My amazing bevy of friends

Since joining facebook, I’ve somehow managed to pick up more than four hundred friends. I checked the number this morning and was surprised. I hadn’t realized it had come to this. Quite amazing it is, for someone who signed on in order to view photos of her grandchildren and who has the typical introvert’s friendship circle of about a dozen. (Though a baker’s dozen on days I’m feeling especially ebullient.)

Then again, not that surprised either, because “fb friends” is a new category, and unique, and it matters not that it counts relatives and people I’ve never met and people I’ve not seen for three or four decades. We’ve connected in some way, we’ve validated that connection, and I’m quite satisfied to call each one a friend, even if the adjective facebook may be required for technicality’s sake. Continue reading

The debate around “knowing”

So what do we think of TIME’s decision to name Facebook CEO Mark Zuckerberg their Man of the Year? We, the citizens of Facebook, I mean — citizens of the third largest nation in the world, if 500 million accounts counted as a nation. But also we as in all of us, whether we’re on Facebook or not, who know how profoundly media and technology have shifted, who have adapted our communication and connection habits, whether we wanted to or not. And we as in all of us who know that notions of private and public are being re-shaped, again.

There’s plenty of chatter about the angles of this – from sneers that TIME isn’t exactly the authority it used to be on what’s important (which is why I asked what “we” all think, if the we over at Facebook can just pause from collecting tractors for our farms for a moment, or taking a test to discover what dead celebrity we might have been in another life) to SNL’s comics setting up WikiLeaks founder Julian Assange as bitter over Zuckerberg getting TIME’s honour (and this landing in newspapers and on computer screens everywhere as news!).

Of the list of TIME candidates (Julian Assange, the Tea Party, Afghan president Hami Karzai, and the Chilean miners), my pick would have been Julian Assange.  Not because I find him more likable (it’s not about liking — Hitler was once was Man of the Year, and Stalin was twice), but because I think the WikiLeak events and the impulses behind them will reverberate through global politics and life more significantly than Facebook has or will. Continue reading


A couple of things came together for me today.

One is a column by Catholic writer Ron Rolheiser I’d stuck into a file folder some years ago, about the need to admire. “One of the defining traits of human maturity is the capacity to admire,” Rolheiser writes. He quotes Thomas Aquinas who said that to withhold a compliment from someone is a sin — because we’re withholding food a person needs to live. But, adds Rolheiser, admiring others is also food we need. Admiration opens us to others, it sees clearly those who do as well or better than we. As per Hugo of St. Victor’s words, which Rolheiser also quotes, “Love is the eye!” (Read the whole column here.)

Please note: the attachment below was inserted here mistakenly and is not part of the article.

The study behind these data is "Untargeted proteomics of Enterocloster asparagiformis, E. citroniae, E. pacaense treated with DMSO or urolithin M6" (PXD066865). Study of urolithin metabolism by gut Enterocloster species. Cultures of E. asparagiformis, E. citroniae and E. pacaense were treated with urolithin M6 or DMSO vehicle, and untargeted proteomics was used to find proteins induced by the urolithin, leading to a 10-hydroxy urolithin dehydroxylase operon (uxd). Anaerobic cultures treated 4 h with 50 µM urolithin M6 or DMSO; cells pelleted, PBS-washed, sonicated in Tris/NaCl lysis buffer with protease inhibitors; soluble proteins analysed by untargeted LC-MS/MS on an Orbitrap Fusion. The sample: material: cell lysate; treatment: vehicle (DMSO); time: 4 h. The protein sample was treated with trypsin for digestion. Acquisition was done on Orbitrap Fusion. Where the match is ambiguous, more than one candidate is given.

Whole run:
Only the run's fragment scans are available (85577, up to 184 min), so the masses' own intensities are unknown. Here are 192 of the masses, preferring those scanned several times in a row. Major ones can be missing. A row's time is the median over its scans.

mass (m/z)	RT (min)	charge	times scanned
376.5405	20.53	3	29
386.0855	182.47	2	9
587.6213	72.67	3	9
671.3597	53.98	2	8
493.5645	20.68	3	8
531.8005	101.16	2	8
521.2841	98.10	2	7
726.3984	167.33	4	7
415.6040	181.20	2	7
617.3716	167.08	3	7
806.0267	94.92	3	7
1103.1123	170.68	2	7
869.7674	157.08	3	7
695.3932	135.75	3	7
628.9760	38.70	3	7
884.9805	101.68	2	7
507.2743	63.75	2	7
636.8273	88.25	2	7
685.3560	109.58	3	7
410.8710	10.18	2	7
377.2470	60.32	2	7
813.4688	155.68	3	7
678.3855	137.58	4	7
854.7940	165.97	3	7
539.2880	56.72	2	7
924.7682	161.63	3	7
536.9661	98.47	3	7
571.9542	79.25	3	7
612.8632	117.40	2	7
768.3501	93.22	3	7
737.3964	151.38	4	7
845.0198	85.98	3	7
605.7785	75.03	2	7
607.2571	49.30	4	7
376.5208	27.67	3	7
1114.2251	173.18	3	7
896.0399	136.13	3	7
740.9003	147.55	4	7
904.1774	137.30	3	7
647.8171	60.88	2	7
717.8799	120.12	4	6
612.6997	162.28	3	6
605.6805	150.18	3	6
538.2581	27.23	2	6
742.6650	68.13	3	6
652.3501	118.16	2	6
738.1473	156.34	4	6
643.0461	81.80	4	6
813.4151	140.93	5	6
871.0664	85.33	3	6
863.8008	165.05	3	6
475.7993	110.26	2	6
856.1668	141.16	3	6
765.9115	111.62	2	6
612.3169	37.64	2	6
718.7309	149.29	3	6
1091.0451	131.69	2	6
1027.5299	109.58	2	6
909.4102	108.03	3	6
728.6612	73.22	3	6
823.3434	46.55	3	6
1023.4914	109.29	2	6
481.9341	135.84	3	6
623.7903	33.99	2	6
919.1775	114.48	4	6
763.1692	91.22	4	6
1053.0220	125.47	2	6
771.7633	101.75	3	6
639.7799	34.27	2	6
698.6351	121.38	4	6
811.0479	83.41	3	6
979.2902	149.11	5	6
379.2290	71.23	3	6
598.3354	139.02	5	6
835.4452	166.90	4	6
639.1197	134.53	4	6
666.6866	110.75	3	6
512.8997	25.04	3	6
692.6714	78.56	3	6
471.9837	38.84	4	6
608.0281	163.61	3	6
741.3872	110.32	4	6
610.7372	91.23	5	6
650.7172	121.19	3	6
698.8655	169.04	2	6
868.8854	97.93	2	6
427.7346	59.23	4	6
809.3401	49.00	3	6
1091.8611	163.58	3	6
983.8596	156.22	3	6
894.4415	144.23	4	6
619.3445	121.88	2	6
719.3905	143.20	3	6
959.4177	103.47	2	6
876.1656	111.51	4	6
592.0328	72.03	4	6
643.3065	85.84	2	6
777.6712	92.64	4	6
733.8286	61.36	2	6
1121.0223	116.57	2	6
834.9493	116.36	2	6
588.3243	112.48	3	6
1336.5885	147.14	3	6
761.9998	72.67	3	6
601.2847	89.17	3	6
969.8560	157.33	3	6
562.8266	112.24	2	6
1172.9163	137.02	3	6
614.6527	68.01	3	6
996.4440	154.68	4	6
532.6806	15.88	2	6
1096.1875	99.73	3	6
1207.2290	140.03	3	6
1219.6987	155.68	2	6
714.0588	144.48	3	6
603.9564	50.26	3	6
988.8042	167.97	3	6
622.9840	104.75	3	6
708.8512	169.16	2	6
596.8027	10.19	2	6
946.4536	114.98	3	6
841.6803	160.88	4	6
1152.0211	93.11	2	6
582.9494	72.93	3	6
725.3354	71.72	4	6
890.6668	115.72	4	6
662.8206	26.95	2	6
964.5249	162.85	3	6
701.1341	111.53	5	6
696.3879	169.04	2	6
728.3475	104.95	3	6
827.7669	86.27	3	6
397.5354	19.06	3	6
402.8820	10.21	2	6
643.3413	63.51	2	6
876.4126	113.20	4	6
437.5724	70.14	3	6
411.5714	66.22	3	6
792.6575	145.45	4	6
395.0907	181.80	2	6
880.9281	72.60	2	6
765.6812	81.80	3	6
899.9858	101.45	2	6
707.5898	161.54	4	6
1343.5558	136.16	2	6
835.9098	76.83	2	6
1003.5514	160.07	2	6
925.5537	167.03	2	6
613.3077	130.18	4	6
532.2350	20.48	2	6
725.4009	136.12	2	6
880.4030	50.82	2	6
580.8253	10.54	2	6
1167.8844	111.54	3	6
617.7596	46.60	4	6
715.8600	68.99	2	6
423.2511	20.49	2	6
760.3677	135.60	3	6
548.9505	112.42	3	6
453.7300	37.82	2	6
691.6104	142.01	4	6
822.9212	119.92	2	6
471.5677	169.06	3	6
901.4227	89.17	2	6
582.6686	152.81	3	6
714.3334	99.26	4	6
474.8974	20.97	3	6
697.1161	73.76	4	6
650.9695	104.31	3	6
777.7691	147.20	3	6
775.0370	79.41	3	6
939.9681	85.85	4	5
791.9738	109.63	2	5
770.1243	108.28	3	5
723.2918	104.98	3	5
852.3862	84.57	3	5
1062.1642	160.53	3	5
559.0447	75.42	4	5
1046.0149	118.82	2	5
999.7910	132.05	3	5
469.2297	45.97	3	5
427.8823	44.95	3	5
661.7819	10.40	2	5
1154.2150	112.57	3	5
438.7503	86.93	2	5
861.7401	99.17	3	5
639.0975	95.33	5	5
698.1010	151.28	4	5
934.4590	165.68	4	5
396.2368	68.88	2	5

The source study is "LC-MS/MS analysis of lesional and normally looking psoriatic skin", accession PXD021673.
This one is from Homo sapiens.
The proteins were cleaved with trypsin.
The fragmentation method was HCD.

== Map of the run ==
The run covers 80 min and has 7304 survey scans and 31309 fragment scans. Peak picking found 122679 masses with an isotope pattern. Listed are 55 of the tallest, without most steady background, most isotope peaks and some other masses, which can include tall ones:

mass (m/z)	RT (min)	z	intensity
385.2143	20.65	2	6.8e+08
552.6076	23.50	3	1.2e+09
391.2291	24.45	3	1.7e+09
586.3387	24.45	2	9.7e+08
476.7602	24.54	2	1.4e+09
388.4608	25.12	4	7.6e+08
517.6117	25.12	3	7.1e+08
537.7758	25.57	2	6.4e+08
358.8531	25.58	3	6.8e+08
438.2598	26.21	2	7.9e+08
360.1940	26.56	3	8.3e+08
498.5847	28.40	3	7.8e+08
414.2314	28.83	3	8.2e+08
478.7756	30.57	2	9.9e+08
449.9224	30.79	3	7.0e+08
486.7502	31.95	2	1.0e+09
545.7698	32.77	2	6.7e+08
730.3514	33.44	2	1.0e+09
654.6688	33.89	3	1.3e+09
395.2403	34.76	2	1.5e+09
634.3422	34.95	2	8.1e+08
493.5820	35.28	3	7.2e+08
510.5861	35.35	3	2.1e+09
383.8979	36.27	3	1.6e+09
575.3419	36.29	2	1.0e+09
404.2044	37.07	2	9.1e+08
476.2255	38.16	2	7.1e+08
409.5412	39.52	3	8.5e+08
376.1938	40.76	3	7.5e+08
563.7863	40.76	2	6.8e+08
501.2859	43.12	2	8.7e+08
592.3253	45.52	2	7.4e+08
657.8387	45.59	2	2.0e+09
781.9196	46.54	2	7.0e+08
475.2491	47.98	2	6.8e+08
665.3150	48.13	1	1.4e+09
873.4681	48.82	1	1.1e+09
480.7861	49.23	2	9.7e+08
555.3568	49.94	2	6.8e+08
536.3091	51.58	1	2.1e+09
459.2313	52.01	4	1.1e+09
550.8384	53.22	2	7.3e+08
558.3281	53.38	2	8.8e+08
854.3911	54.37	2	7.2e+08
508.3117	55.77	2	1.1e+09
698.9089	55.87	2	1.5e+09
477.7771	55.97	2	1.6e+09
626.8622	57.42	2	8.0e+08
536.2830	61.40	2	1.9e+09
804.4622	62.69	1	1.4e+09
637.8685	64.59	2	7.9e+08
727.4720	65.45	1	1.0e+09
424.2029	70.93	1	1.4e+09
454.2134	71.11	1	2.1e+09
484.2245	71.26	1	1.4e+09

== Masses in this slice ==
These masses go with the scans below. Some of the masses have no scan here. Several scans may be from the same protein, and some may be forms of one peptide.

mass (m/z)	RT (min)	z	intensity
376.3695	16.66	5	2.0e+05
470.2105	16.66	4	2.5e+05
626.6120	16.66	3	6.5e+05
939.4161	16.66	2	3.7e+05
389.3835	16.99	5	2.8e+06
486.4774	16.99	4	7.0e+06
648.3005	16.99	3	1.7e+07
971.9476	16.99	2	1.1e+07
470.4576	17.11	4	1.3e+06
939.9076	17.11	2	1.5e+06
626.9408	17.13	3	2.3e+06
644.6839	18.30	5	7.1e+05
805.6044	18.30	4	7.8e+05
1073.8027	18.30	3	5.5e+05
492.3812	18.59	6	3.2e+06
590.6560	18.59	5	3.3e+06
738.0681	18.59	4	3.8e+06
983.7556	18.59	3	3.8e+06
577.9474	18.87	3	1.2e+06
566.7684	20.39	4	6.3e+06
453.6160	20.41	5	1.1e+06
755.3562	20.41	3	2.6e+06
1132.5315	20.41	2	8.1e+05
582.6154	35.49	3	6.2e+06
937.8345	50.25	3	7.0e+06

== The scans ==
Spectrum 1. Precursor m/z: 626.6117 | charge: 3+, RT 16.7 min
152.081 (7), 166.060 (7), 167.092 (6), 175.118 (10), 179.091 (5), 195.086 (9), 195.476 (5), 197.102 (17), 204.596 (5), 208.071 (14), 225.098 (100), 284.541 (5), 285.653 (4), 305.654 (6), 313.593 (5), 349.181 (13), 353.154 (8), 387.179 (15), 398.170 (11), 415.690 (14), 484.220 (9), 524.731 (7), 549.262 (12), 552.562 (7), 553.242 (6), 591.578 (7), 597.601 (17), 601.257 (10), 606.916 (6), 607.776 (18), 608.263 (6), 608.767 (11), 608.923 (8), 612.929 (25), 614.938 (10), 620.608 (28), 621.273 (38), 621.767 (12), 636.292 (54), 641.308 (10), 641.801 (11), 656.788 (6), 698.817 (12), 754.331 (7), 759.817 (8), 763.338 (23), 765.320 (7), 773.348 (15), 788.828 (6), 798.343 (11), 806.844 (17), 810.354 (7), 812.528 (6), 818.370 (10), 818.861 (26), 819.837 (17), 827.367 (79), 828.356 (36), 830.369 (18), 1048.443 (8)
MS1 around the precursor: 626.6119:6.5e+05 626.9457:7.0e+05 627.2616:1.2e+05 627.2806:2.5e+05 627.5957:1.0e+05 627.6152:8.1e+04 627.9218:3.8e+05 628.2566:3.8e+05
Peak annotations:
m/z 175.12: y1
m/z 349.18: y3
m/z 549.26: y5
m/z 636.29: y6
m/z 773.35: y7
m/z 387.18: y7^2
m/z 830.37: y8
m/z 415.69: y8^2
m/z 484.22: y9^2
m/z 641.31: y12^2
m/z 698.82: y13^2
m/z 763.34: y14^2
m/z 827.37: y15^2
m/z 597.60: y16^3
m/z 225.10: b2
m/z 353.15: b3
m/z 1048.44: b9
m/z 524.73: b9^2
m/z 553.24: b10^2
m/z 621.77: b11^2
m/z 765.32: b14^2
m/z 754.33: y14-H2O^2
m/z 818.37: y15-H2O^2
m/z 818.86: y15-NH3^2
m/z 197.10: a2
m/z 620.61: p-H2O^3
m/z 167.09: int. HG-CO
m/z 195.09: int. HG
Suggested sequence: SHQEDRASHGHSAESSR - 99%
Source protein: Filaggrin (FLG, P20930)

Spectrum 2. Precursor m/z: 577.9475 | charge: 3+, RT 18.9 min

The other is realizing anew the amazing capacity of the internet and other electronic media to connect us with people. Consider links, for example. The computer cursor moves over a word that also exists as a link, and click, another world opens, and there, more clicks await to take us to other places and people if we wish, and on it goes. I know this is old, old stuff by now. But what’s involved in considering if and who and what to link to in a blog? And in the time it takes to create the link? Sometimes a link is simply there as a short cut to information, yes, or as a way of setting up a bit of an argument or response. But I think links can also embody a kind of admiration.

Such admiration of another person or their ideas, or at least attention to them, is always implied, of course, in writing that references the work and stories of others, and in scholarly work will be properly footnoted. But the way the internet is increasingly able to link to sources directly, and to those who build into one’s life (for me, the bones I borrow, and borrow), the admiration is not only more immediate, but deeper in a risky sort of way. It’s like introducing a friend to someone else at a party who may be much more interesting than you are, leaving you sipping at your drink with no one to talk to!

Another example comes my way via Facebook. One friend updated her status by speaking of her discouragement about an art project she was working on. Some time later, she returned to find a whole row of encouragements and also admiration for her work. “It’s truly amazing,” she wrote, “that Facebook (which is derided by so many) can reduce me to productive, cleansing tears.”

There is plenty to critique and to worry about in contemporary electronic communication — its addictive nature, its effects on attention and time, and so on — but there’s also room in it to practice life-giving admiration. Food for others, and food for ourselves.